H.R. 3407, the “Drill the Arctic National Wildlife Refuge Act”
April 2012 Update: As part of H.R. 3408, which was an attempt to fund United States transportation infrastructure with miniscule drilling revenues, the House of Representatives passed a bill that would mandate drilling in the Arctic National Wildlife Refuge. A bipartisan group of members tried to defeat this bill, which would endanger this pristine refuge, and put all United States national wildlife refuges at risk, but it was not enough to overcome House leadership. The bill in now in conference with the Senate, which passed its own transportation bill funded without drilling in the Arctic Refuge.
H.R. 3407, the “American Energy Independence and Price Reduction Act,” or Drill the Arctic Refuge Act, would open up the Arctic National Wildlife Refuge (Arctic Refuge) to oil and gas drilling, eviscerating the protections now afforded to “America’s Serengeti Plain.” The case for drilling in the Arctic Refuge has been debunked over and over again, as some members of Congress repeatedly attempt to open up one of the most environmentally sensitive areas in the country to oil and gas development.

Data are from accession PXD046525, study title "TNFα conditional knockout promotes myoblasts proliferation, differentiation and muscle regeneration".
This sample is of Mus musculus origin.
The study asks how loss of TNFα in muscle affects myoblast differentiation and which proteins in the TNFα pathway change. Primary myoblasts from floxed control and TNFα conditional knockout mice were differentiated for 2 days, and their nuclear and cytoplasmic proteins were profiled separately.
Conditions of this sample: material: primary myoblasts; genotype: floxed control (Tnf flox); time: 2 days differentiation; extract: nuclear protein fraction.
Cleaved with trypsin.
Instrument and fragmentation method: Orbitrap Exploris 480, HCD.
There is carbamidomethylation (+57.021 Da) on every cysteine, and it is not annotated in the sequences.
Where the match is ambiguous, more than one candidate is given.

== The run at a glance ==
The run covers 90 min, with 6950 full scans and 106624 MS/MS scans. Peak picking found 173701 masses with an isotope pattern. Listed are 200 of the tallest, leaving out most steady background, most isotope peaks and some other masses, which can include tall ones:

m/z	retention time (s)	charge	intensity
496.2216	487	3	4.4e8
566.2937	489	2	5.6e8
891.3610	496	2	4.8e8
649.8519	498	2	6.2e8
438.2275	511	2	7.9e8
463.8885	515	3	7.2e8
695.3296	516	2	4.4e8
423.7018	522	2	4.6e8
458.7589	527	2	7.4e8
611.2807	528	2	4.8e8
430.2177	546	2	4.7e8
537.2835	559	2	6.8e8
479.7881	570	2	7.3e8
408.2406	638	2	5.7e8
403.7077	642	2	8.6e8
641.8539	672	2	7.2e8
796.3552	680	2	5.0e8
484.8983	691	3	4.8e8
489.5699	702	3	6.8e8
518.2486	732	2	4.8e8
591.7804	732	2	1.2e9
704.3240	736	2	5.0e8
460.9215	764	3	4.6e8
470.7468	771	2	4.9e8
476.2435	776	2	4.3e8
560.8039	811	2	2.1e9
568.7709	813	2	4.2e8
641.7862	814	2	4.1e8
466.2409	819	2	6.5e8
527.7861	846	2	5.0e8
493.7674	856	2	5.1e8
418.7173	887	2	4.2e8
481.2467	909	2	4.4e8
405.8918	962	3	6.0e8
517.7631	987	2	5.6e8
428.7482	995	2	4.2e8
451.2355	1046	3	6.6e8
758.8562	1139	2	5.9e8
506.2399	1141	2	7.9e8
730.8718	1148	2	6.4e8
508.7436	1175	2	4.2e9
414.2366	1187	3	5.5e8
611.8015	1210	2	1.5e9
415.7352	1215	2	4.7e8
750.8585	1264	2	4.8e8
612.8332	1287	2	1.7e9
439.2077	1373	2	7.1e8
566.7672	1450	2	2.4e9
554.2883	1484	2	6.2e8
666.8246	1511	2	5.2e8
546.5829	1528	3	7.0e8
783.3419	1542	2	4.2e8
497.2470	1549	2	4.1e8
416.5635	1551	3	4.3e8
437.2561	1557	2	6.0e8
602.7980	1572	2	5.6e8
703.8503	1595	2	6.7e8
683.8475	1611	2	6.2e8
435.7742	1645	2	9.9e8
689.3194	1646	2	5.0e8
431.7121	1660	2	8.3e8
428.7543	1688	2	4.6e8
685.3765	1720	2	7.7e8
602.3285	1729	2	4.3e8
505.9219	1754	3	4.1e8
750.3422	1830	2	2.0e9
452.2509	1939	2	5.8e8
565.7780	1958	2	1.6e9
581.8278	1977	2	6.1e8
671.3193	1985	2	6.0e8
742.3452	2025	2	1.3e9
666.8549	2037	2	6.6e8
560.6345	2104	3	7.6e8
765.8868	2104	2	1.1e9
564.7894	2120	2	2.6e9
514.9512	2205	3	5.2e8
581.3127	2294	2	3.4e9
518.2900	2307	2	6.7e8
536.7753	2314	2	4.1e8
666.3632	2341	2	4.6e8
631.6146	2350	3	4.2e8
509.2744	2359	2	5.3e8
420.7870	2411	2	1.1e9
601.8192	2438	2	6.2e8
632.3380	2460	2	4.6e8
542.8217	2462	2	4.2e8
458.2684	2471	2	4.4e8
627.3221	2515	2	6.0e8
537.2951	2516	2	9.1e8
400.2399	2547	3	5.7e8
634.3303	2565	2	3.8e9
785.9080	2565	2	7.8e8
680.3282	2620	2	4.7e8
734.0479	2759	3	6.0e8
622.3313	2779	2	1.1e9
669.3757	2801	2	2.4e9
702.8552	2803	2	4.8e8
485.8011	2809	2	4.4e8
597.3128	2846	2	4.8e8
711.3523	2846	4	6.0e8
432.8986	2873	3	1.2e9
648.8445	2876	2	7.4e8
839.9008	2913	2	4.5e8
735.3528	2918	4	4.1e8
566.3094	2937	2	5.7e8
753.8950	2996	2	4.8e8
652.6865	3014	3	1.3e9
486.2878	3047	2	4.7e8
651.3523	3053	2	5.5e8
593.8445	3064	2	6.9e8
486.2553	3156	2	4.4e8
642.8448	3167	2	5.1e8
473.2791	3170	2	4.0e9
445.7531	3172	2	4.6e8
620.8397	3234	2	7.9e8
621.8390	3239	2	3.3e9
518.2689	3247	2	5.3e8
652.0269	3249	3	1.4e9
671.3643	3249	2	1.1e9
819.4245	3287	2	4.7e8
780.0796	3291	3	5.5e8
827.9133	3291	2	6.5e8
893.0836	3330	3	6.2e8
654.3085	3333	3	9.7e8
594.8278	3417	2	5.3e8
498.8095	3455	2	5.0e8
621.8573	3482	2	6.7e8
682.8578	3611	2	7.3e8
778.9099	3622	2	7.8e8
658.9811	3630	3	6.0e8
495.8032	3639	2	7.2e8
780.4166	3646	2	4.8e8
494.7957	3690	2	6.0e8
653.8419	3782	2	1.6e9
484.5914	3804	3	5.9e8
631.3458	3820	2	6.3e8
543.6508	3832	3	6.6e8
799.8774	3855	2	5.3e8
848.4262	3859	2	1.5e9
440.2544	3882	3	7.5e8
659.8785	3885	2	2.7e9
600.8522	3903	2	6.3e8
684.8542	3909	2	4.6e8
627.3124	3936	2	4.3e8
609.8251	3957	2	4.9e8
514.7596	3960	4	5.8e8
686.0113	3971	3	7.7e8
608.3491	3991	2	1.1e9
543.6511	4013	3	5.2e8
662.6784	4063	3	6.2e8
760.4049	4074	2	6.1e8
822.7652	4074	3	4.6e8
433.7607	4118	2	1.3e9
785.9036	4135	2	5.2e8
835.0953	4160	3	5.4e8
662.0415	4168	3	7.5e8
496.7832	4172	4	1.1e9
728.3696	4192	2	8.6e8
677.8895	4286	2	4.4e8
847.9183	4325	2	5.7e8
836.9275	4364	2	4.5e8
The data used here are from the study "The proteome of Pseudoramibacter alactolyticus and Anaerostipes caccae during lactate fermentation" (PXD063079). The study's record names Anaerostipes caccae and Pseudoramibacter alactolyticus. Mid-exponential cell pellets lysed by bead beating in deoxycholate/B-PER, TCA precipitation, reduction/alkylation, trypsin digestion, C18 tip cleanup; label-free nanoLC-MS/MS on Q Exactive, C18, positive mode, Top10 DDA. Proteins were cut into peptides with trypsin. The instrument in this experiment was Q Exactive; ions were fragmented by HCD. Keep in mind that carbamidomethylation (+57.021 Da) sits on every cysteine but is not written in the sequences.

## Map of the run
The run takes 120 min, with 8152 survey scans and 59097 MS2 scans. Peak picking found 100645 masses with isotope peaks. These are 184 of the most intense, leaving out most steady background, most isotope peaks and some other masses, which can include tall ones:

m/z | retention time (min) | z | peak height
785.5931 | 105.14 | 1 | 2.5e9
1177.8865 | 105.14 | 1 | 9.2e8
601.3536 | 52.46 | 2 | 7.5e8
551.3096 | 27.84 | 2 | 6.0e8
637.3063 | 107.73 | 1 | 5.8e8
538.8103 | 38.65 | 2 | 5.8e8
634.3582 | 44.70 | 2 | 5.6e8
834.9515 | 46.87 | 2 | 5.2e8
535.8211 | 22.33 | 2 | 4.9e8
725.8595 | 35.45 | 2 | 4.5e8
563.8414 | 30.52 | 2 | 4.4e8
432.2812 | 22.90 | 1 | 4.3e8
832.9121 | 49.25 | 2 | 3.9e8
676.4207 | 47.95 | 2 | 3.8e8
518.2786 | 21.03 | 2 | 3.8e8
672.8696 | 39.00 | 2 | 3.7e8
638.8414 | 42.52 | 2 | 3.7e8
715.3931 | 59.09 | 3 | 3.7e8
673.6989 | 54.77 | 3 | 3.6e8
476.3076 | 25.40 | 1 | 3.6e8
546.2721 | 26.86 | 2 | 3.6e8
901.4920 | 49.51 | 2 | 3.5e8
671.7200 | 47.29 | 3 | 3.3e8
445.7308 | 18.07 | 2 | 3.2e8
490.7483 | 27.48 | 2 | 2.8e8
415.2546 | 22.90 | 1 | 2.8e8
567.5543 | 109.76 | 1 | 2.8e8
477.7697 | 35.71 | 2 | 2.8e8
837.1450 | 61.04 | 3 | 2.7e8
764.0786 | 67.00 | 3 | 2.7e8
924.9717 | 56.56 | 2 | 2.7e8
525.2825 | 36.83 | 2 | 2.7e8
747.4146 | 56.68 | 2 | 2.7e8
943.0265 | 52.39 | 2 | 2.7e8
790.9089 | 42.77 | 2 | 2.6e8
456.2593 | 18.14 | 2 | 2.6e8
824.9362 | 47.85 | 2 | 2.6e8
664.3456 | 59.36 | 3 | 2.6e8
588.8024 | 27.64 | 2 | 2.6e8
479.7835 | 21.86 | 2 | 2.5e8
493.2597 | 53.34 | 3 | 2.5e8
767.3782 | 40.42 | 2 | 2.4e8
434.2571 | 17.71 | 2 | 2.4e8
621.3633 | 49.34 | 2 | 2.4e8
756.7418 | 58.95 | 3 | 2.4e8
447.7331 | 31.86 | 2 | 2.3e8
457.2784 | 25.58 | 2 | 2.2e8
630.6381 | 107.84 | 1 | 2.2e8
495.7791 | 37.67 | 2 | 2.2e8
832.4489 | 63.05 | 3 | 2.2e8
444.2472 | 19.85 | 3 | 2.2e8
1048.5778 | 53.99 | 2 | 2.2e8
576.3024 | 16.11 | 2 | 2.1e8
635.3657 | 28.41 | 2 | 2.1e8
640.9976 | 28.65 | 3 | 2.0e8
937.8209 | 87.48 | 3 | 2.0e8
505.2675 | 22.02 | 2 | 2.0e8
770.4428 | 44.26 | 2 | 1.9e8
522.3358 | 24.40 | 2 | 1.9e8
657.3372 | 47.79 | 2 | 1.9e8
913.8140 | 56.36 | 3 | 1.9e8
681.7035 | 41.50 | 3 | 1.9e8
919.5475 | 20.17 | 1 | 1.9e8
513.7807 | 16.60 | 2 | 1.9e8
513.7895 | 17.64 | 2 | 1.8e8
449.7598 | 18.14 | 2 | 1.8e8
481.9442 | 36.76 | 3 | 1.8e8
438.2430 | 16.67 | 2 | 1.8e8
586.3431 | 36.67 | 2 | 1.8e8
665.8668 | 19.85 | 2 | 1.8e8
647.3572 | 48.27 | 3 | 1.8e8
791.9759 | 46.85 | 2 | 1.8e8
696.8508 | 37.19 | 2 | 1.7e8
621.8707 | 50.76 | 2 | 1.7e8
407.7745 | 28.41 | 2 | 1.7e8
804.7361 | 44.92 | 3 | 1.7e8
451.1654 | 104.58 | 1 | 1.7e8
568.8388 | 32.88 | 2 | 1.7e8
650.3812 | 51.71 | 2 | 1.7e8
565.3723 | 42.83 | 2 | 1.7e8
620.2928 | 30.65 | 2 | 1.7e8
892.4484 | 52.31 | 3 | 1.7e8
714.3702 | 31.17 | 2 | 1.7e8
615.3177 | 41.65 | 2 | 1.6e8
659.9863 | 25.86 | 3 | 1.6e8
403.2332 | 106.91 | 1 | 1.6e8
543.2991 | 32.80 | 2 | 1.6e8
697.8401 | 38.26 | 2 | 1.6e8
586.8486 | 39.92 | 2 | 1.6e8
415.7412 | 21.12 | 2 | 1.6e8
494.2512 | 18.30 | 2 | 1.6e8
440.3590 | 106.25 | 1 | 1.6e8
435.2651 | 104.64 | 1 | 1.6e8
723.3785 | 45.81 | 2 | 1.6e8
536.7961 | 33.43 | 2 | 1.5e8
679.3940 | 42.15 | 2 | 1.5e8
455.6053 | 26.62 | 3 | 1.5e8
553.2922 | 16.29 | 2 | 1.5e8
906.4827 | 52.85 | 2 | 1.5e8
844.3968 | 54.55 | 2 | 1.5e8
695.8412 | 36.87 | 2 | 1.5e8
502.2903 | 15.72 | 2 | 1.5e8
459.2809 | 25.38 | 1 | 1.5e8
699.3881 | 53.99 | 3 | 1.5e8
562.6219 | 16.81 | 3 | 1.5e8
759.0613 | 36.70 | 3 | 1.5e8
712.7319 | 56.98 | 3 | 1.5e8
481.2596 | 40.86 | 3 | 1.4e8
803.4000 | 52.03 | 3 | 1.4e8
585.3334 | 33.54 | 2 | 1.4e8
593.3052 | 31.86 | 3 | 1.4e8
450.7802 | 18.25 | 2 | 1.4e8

This area was first deemed too important to drill some 50 years ago, when under the Eisenhower administration it was first set aside for wildlife conservation. Besides being an essential habitat to many Arctic species, there is much skepticism as to how much oil could even be recovered from the area. According to the Energy Information Administration, Arctic Refuge “oil production would amount to 0.4 percent to 1.2 percent of total world oil consumption in 2030. The figure is low enough that OPEC could neutralize any price impact by decreasing supplies to match the additional -production from Alaska.”
The Arctic Refuge is too valuable to be destroyed as an oil and gas field. But year in and year out the oil and gas industry’s congressional allies continue their efforts to destroy this fragile natural ecosystem.